11 March 2013

Cab drivers and care workers

The recent King’s Fund conference on the Francis Report has generated considerable debate and discussion, not least because Robert Francis was present to make some powerful observations on the challenges that lie ahead.

One of the areas that was addressed by many of the speakers was around future plans for healthcare support workers. During one of the sessions, we heard about a new approach to recruitment and retention of these staff. Lucy Connolly, Assistant Chief Nurse at York NHS Trust, described how the Trust had moved from a competency based approach in the recruitment of support workers to a values based approach. This includes a person specification with a primary emphasis on values, mandatory open events, which include talks from support workers and a DVD of interviews with support workers talking candidly about the role, and interviews with an emphasis on values and compassion. Once appointed, all support workers undergo a two-week induction, again with an emphasis on values and personal responsibilities. There is a year-long period of preceptorship with a competency assessment, and a buddy scheme to provide more informal support and mentoring. The new approach has had a measurable impact on sickness levels and staff turnover. There has been less reliance on temporary staff and a reduction in recruitment costs. Perhaps most importantly, there has been improvement in care indicators from patients.

This approach reinforced messages from other speakers at the conference about the need to make radical changes in the culture of the NHS. Some of this starts with the recruitment of staff. Francis himself placed great emphasis on the need to change values and behaviour and to reward good practice. However, he also very strongly supported the need for sanctions against those who do not deliver, be they boards, managers or staff. There are a minority of workers in every health and care setting who do not comply. The emphasis on values and behaviour, and employer-led initiatives like the one described by Lucy Connolly, are absolutely vital if we are to see change. But this will not stop those who fail patients, are asked to leave, and move on to another care setting.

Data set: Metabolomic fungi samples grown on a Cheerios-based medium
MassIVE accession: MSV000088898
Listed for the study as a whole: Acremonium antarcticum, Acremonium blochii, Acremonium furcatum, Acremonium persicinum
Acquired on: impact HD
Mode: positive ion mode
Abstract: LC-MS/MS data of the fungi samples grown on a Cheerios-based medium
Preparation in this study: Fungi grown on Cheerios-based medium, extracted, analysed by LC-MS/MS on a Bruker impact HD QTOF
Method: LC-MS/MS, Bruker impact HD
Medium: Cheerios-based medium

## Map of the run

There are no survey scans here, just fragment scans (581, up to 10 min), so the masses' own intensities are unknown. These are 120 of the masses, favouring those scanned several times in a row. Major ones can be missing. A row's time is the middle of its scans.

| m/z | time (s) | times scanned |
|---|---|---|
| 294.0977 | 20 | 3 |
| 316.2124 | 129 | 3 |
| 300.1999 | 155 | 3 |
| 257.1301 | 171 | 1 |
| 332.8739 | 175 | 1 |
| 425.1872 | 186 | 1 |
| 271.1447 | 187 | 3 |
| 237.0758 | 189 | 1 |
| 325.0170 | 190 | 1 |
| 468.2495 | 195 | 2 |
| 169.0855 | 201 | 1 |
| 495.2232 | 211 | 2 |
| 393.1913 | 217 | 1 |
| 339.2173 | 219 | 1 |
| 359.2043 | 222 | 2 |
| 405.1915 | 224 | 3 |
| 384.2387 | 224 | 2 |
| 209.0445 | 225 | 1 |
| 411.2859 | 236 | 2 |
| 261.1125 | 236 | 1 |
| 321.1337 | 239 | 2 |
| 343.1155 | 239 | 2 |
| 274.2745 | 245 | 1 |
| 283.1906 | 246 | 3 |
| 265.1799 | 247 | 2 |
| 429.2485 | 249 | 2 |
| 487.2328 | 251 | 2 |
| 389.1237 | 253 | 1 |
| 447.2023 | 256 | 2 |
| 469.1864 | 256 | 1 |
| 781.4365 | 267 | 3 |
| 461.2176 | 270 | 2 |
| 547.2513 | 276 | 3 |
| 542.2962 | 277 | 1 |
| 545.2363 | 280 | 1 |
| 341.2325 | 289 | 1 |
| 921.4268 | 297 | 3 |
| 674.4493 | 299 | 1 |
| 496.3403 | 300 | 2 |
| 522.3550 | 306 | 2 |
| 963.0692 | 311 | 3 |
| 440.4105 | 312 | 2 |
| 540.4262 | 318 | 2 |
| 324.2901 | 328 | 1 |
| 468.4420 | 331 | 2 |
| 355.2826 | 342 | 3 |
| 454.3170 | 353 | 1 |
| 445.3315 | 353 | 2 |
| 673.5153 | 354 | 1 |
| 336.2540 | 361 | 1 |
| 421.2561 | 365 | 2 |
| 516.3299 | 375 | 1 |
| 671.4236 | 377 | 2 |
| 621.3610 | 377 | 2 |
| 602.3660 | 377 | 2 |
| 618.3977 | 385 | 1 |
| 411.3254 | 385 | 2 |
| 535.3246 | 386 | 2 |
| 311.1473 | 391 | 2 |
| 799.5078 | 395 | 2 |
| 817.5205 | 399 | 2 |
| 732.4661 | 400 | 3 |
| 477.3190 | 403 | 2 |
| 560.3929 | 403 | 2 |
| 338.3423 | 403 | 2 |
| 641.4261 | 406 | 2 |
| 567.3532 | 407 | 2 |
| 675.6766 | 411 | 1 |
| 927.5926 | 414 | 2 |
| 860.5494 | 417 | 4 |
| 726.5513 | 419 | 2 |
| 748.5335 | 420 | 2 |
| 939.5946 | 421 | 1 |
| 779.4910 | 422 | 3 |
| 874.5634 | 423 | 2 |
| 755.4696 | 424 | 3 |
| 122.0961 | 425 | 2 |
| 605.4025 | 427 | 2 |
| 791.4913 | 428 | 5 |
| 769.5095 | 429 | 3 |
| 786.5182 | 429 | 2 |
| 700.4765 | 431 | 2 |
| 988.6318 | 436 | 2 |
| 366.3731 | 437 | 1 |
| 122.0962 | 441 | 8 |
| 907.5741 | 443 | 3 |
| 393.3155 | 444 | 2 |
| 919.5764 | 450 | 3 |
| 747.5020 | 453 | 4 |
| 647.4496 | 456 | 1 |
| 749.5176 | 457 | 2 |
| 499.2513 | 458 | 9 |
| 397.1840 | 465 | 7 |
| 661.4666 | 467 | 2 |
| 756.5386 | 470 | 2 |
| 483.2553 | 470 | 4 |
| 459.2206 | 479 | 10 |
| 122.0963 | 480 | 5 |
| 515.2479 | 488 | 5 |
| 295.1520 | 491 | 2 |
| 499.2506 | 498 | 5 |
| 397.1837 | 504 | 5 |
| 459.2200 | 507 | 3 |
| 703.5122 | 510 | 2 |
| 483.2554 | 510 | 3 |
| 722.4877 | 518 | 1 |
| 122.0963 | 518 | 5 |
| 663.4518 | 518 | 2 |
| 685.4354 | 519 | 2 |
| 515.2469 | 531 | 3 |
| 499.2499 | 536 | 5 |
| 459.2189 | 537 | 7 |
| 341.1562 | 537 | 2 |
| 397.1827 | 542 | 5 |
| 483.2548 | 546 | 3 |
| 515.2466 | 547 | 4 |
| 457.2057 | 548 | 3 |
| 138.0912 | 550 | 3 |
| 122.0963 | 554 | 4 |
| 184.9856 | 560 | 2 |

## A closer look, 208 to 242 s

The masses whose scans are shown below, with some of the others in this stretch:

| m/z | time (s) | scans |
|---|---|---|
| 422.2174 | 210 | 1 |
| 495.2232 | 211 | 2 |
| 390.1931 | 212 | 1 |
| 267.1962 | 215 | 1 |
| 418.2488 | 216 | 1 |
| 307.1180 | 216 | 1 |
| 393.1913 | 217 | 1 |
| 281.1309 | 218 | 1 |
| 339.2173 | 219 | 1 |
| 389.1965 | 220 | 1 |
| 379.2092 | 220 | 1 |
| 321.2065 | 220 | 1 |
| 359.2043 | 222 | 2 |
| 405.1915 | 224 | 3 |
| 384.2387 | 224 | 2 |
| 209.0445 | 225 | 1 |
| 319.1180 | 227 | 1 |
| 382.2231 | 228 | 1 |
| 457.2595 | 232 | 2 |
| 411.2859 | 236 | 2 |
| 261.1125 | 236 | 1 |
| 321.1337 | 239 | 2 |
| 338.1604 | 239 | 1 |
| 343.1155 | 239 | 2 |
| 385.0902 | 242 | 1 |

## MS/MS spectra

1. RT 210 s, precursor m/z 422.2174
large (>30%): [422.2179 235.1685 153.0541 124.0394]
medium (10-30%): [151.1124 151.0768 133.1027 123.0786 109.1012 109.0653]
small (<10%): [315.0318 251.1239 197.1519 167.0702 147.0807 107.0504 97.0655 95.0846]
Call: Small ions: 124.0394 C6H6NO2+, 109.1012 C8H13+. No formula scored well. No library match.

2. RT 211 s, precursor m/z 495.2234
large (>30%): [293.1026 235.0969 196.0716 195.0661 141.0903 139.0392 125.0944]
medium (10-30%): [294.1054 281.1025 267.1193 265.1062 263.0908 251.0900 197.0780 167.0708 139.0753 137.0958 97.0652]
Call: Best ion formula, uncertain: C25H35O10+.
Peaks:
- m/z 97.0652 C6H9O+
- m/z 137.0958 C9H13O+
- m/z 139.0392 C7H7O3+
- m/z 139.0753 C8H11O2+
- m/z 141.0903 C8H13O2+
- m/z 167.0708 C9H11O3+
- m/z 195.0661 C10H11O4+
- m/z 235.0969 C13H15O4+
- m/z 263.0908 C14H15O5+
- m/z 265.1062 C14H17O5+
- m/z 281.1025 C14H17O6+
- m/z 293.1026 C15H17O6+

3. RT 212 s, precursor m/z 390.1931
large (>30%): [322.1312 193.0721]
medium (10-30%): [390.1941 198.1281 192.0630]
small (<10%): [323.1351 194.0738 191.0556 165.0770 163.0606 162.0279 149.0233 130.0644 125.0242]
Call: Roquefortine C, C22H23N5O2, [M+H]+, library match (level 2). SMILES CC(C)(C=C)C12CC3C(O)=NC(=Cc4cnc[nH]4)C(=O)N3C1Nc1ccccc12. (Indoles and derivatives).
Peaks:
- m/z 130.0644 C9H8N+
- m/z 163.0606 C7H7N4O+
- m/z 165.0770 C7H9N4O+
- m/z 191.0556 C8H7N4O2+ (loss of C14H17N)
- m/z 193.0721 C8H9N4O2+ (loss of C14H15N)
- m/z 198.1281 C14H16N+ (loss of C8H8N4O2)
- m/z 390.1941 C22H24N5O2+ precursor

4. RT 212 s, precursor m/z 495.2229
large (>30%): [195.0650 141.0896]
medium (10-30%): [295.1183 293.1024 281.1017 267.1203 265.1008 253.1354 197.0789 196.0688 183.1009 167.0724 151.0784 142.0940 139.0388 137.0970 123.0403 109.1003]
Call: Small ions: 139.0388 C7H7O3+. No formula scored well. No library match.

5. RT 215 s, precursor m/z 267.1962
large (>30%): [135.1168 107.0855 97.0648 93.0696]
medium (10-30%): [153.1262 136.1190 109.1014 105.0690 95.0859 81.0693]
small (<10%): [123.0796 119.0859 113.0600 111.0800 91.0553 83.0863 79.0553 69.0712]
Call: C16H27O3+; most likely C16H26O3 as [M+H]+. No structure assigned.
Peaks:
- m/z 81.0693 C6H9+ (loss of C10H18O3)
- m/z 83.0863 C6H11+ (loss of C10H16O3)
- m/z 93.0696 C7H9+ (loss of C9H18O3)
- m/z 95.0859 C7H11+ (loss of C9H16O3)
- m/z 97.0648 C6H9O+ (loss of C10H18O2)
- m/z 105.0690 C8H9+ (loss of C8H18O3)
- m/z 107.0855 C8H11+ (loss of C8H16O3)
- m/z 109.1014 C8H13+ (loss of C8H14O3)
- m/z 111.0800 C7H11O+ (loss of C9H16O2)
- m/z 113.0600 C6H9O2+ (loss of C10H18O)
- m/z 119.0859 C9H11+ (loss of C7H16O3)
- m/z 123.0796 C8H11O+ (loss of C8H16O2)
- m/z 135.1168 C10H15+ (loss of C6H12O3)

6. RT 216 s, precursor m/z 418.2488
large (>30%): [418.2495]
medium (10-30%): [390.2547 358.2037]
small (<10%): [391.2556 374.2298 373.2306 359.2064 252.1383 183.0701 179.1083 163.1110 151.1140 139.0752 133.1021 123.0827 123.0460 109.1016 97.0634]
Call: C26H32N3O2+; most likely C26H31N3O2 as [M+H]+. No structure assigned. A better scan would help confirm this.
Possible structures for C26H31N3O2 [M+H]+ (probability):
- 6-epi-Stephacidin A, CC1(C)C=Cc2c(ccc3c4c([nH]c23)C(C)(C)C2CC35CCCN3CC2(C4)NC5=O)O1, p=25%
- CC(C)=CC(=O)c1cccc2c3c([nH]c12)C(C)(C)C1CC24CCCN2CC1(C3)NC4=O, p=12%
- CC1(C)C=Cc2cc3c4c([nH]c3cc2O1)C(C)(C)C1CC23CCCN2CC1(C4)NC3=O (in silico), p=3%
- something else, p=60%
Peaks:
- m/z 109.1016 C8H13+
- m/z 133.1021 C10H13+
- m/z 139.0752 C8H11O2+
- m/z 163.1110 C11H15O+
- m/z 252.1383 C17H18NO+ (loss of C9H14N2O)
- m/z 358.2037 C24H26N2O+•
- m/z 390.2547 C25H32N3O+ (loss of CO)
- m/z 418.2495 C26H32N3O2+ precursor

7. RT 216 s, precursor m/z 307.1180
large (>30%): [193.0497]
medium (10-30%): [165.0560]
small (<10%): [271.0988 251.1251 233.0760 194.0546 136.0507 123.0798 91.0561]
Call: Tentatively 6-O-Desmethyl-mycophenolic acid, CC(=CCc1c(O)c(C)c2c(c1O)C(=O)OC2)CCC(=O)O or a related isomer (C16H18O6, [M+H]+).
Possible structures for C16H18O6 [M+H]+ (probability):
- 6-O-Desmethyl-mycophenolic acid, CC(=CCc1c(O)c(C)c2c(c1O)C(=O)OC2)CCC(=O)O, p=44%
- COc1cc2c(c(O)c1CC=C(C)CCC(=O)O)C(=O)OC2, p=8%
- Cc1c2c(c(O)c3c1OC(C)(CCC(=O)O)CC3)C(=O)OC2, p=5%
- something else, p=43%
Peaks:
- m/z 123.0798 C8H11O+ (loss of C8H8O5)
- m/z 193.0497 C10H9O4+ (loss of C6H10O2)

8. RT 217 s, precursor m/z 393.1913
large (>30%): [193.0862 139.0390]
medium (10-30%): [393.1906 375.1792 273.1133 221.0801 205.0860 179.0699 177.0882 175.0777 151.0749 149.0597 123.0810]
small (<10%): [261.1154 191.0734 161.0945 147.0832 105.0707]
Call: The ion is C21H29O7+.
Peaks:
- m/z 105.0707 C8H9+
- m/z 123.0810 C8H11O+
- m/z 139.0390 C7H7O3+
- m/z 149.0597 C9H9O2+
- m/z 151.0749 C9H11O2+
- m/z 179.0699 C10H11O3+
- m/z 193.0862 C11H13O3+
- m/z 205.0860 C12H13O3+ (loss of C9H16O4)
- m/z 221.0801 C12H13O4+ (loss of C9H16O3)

One of the challenges of delivering high quality care is finding, training and retaining high quality staff, be they doctors, nurses, or support workers. Currently, there is no registration process in England for adult social care workers or for healthcare support workers. We have been exploring the options for how adult social care workers in England might best be regulated. Our favoured option is a statutory code of conduct that is enforceable. This is an alternative to statutory regulation but is nevertheless one that can hold to account the small minority of care workers who provide unacceptable care. We introduced a similar system for social work students last year, which is working well. It is already used in the UK to regulate estate agents. In New South Wales, Australia, it is used to regulate all those health workers who are currently not on a statutory register.

Last week, Robert Francis said: "It's extraordinary that the cab driver that takes you to the hospital has more regulation that the healthcare assistant who wipes the bottom of your grandmother. This is not acceptable. We need to disqualify people who fail our patients." I can only agree.

Anna van der Gaag
Chair, Health and Care Professions Council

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